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The secret to success? Work happier, not harder

Many of us pursue success with the belief that when we achieve it we’ll also come to be happy. But we need to flip our thinking: it’s happiness that breeds success. Psychological research shows that people need to develop sustainable day-to-day contentment, rather than looking for an elusive happiness that’s off in the distance if they want to succeed in work and life.

Studies have shown that your brain is at its best when you’re positive; and when you’re positive you’re more engaged, energetic and resilient. This will in turn provide you with the fuel required to become successful. And there’s no need to wait for the boss to dish out daily doses of glee. You have the tools to develop inner joy; you just have to know how to use them.

The happiness advantage

Shawn Achor psychologist and author of The Happiness Advantage says that 75% of success is a result of optimism levels. More than 12 million people have watched his TED talk on positive psychology. The good news is you can train yourself to be happier at work. So even if you’re yet to claw your way up the ladder to the ultimate role, it is possible to have a sunnier disposition, be more productive and kick career goals sooner, simply by dialing up the dopamine.

Achor suggests exercising regularly, practicing meditation and offering professional acts of kindness to colleagues, such as praise for good work. He says by retraining our brains to see possibilities – even in environments that are stressful or negative – we’re able to seize opportunities that others might miss. According to Achor, happier employees deliver higher profits, too. So making happiness a central business goal is as beneficial for business owners as it is for its people.

Spreading professional good vibes at works

Many companies now go to great lengths to ensure their employees’ wellbeing is in good shape. Companies including Netflix and LinkedIn provide their staff with discretionary time off. So if they need a break, they take one – no need to accrue annual leave first.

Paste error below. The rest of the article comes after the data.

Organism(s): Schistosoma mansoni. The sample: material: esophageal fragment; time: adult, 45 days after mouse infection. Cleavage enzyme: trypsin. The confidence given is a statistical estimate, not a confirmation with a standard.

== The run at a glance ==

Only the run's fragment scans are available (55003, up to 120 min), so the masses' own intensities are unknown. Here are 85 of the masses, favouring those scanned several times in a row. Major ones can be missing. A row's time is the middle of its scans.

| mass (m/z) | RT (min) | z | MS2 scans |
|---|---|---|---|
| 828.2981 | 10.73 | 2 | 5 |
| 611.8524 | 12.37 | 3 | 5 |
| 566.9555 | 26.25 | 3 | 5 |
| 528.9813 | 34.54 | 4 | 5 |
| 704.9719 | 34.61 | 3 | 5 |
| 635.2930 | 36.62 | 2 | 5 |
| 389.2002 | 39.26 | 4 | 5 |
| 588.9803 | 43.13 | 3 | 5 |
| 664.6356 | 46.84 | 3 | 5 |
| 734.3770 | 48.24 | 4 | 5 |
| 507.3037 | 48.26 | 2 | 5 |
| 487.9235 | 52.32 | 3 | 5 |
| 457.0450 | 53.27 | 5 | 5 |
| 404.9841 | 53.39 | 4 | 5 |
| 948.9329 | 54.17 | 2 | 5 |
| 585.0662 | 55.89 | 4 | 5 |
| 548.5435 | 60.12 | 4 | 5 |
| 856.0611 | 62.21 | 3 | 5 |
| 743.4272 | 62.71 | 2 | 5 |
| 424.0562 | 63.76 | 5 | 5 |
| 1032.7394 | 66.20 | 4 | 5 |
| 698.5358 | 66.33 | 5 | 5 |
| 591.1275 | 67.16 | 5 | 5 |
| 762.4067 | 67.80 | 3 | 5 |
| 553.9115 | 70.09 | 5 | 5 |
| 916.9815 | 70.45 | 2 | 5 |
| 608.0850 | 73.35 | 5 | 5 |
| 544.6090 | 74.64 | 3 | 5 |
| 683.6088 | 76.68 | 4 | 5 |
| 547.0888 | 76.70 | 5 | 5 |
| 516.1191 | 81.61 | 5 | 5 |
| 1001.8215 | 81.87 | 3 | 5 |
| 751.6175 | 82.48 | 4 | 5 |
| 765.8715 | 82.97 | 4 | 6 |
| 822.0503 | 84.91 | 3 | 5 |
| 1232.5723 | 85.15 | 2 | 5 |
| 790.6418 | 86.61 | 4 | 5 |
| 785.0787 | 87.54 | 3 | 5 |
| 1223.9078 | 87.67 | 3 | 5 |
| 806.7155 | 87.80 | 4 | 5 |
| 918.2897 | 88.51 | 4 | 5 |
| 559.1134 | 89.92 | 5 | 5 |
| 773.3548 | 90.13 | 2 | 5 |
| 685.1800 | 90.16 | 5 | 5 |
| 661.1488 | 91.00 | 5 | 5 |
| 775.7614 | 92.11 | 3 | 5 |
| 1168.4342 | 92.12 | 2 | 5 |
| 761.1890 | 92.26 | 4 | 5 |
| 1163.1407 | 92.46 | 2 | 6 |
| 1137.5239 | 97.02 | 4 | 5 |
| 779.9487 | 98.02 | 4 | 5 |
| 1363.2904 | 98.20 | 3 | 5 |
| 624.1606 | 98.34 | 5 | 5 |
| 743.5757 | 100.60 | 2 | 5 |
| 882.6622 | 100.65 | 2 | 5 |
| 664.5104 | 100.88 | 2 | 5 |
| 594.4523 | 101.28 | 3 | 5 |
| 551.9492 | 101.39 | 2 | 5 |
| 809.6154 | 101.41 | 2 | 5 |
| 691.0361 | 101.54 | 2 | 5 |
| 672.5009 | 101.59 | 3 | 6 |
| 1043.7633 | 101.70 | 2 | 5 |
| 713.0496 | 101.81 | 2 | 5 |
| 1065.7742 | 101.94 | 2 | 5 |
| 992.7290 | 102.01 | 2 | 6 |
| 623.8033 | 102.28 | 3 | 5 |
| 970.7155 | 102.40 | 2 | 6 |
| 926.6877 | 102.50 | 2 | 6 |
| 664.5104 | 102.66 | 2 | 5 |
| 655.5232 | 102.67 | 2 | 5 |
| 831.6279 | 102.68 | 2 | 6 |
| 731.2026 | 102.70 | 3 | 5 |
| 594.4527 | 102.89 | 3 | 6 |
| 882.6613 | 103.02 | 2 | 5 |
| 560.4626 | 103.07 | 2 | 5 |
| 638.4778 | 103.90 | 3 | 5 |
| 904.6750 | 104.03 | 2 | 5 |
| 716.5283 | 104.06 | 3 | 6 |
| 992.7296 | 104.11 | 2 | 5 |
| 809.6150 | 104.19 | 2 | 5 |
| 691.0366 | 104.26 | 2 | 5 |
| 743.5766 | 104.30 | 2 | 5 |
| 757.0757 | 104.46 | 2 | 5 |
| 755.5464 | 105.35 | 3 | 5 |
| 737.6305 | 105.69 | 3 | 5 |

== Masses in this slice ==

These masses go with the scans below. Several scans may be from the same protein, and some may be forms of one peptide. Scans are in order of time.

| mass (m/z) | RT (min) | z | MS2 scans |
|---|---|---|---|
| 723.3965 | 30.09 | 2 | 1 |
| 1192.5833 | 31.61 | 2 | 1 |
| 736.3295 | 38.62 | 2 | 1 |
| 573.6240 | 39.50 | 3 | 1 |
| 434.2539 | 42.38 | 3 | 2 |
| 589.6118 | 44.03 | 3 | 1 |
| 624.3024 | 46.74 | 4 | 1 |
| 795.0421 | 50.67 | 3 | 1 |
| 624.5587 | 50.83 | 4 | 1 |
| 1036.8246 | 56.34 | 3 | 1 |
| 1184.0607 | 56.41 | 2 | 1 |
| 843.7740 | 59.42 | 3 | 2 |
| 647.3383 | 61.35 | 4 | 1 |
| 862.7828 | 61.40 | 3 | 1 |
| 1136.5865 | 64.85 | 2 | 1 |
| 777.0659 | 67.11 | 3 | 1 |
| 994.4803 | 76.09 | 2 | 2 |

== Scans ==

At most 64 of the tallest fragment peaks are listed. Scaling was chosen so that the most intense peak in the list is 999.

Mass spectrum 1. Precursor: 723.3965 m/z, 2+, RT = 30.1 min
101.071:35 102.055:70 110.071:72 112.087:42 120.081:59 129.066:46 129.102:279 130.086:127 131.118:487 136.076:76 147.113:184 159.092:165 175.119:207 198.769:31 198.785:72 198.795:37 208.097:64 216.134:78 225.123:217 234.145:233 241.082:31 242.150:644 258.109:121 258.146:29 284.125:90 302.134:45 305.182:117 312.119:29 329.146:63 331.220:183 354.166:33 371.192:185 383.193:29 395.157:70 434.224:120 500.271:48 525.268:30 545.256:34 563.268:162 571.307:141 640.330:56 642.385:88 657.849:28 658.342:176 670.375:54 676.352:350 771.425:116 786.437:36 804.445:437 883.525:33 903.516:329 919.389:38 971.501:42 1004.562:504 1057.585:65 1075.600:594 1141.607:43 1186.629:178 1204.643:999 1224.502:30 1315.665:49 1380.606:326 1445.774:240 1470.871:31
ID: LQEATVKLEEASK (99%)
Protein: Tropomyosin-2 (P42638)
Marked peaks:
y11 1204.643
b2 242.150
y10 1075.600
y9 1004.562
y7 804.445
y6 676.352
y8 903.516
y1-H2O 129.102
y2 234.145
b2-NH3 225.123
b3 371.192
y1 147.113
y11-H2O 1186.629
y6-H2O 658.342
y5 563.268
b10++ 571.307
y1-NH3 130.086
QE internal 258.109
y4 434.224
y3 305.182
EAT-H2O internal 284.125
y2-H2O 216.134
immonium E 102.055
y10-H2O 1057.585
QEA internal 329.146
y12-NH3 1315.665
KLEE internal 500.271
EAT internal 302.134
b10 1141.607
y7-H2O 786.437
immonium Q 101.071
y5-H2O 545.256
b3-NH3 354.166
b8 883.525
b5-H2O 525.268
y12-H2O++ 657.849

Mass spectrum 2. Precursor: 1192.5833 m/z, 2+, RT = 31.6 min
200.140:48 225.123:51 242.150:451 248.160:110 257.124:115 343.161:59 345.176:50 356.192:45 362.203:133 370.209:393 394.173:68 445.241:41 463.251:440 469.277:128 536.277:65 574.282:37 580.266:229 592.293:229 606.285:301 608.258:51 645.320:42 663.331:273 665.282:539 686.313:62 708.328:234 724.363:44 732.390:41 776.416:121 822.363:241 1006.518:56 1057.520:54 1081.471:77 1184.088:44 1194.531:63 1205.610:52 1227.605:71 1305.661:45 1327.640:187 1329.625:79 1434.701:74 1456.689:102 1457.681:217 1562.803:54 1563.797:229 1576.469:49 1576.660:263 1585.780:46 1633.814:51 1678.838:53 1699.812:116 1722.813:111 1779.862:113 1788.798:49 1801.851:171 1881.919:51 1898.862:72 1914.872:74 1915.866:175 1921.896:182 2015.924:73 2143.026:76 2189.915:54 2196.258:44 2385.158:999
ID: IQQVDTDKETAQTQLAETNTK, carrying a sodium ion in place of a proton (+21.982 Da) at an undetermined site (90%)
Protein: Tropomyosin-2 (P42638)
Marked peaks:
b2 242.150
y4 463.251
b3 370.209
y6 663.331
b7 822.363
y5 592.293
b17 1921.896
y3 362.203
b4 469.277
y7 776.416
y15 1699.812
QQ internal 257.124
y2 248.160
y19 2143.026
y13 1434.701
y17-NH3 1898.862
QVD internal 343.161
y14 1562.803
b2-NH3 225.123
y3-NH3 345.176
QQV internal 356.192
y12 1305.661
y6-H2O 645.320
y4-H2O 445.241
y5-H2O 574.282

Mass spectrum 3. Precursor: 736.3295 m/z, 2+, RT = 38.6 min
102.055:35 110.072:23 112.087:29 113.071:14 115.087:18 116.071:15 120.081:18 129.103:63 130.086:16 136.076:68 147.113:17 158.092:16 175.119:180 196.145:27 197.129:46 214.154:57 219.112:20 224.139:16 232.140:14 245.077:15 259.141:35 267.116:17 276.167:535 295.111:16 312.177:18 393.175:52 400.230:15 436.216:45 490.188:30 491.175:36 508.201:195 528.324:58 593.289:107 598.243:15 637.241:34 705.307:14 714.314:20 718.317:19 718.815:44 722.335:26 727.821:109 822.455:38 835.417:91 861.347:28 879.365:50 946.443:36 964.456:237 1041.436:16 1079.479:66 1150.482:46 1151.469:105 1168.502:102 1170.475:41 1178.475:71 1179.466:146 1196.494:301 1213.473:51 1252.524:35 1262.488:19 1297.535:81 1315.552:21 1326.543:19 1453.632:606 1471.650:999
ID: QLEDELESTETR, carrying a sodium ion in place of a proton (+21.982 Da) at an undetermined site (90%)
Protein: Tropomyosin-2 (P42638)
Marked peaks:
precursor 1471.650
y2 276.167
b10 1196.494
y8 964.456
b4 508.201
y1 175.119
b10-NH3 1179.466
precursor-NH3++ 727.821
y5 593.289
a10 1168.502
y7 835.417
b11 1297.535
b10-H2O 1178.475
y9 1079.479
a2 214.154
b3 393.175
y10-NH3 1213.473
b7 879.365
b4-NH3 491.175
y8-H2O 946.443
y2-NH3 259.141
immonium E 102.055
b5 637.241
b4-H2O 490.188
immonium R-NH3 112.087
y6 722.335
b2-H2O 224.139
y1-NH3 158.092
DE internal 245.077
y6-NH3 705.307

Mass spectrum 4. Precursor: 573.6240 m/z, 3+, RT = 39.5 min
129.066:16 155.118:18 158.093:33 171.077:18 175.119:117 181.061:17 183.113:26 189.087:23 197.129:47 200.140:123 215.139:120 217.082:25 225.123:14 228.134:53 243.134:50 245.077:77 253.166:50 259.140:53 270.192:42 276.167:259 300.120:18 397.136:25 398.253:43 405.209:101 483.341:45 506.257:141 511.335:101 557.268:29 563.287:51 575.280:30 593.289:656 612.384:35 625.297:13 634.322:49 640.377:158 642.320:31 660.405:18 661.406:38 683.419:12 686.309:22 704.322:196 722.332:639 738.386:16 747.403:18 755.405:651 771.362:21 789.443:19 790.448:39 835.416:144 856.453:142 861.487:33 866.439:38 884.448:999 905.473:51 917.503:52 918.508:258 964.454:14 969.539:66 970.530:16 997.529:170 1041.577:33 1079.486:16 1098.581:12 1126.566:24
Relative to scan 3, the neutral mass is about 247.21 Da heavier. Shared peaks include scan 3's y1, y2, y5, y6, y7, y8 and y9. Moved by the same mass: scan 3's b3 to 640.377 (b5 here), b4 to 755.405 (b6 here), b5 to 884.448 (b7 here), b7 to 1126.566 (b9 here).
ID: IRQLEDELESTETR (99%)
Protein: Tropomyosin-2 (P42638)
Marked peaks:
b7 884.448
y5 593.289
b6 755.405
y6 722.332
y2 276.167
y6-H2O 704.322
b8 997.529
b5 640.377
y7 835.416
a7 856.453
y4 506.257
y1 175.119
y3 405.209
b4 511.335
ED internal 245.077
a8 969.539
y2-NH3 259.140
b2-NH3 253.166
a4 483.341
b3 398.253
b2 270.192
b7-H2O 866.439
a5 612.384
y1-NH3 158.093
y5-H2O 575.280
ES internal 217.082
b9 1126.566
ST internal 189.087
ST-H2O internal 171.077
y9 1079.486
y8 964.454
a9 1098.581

At Swisse, there’s a culture plan in place to ensure the team is healthy and happy enough to deliver excellent results. Employees have access to yoga, an on-site gym, a mediation program, access to naturopaths and a range of healthy food.
According to Swisse director of people and culture, employees are ‘fundamental to our success and only by priorotising their health and happiness at work can we achieve our business goal of becoming a global wellness brand.’

Come on, get happy

According to Dr Linda Hartley-Clark, associate research fellow in the School of Psychology at Deakin University, we are all born with what she calls ‘baseline happiness’. When we experience ongoing adversity in our careers or personal lives, it’s possible to lose touch with this natural state of happiness. ‘This is because strong emotions associated with significant life events take over and push this natural state of pleasantness into the background,’ she says.

To return to our baseline when we’re tested at work, Dr Hartley-Clark recommends taking the time to acknowledge our positive qualities, jotting down what we’ve done well and what this demonstrated. ‘Then take a moment to savour the qualities and allow yourself to experience a sense of pride in who you are,’ she suggests. If self-reflection isn’t your thing, try making time to do things that bring you pleasure or a sense of accomplishment – at work or on your own terms. It could make a huge difference to your wellbeing, as well as your career prospects.

There are two types of happiness that people can strive for: hedonistic and eudaimonic. Hedonistic happiness stems from the desire to pursue pleasure over pain. ‘Eudaimonic states evolve from pursuing certain qualities considered desirable for a good life,’ she explains, adding, ‘Some of these prescribed qualities predict human flourishing. They include developing a sense of autonomy, purpose in life, acceptance of self and others, and personal growth.’ It doesn’t matter which kind of happiness you strive for, Dr Hartley-Clark concludes, as long as you’re pursuing the happiness that matters to you.

If you’re searching for ways to get back to your baseline happiness, find out which three essential areas of your life you should be focusing on.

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Dr Linda Hartley-Clark
Dr Linda Hartley-Clark

Associate Research Fellow, School of Psychology, Deakin University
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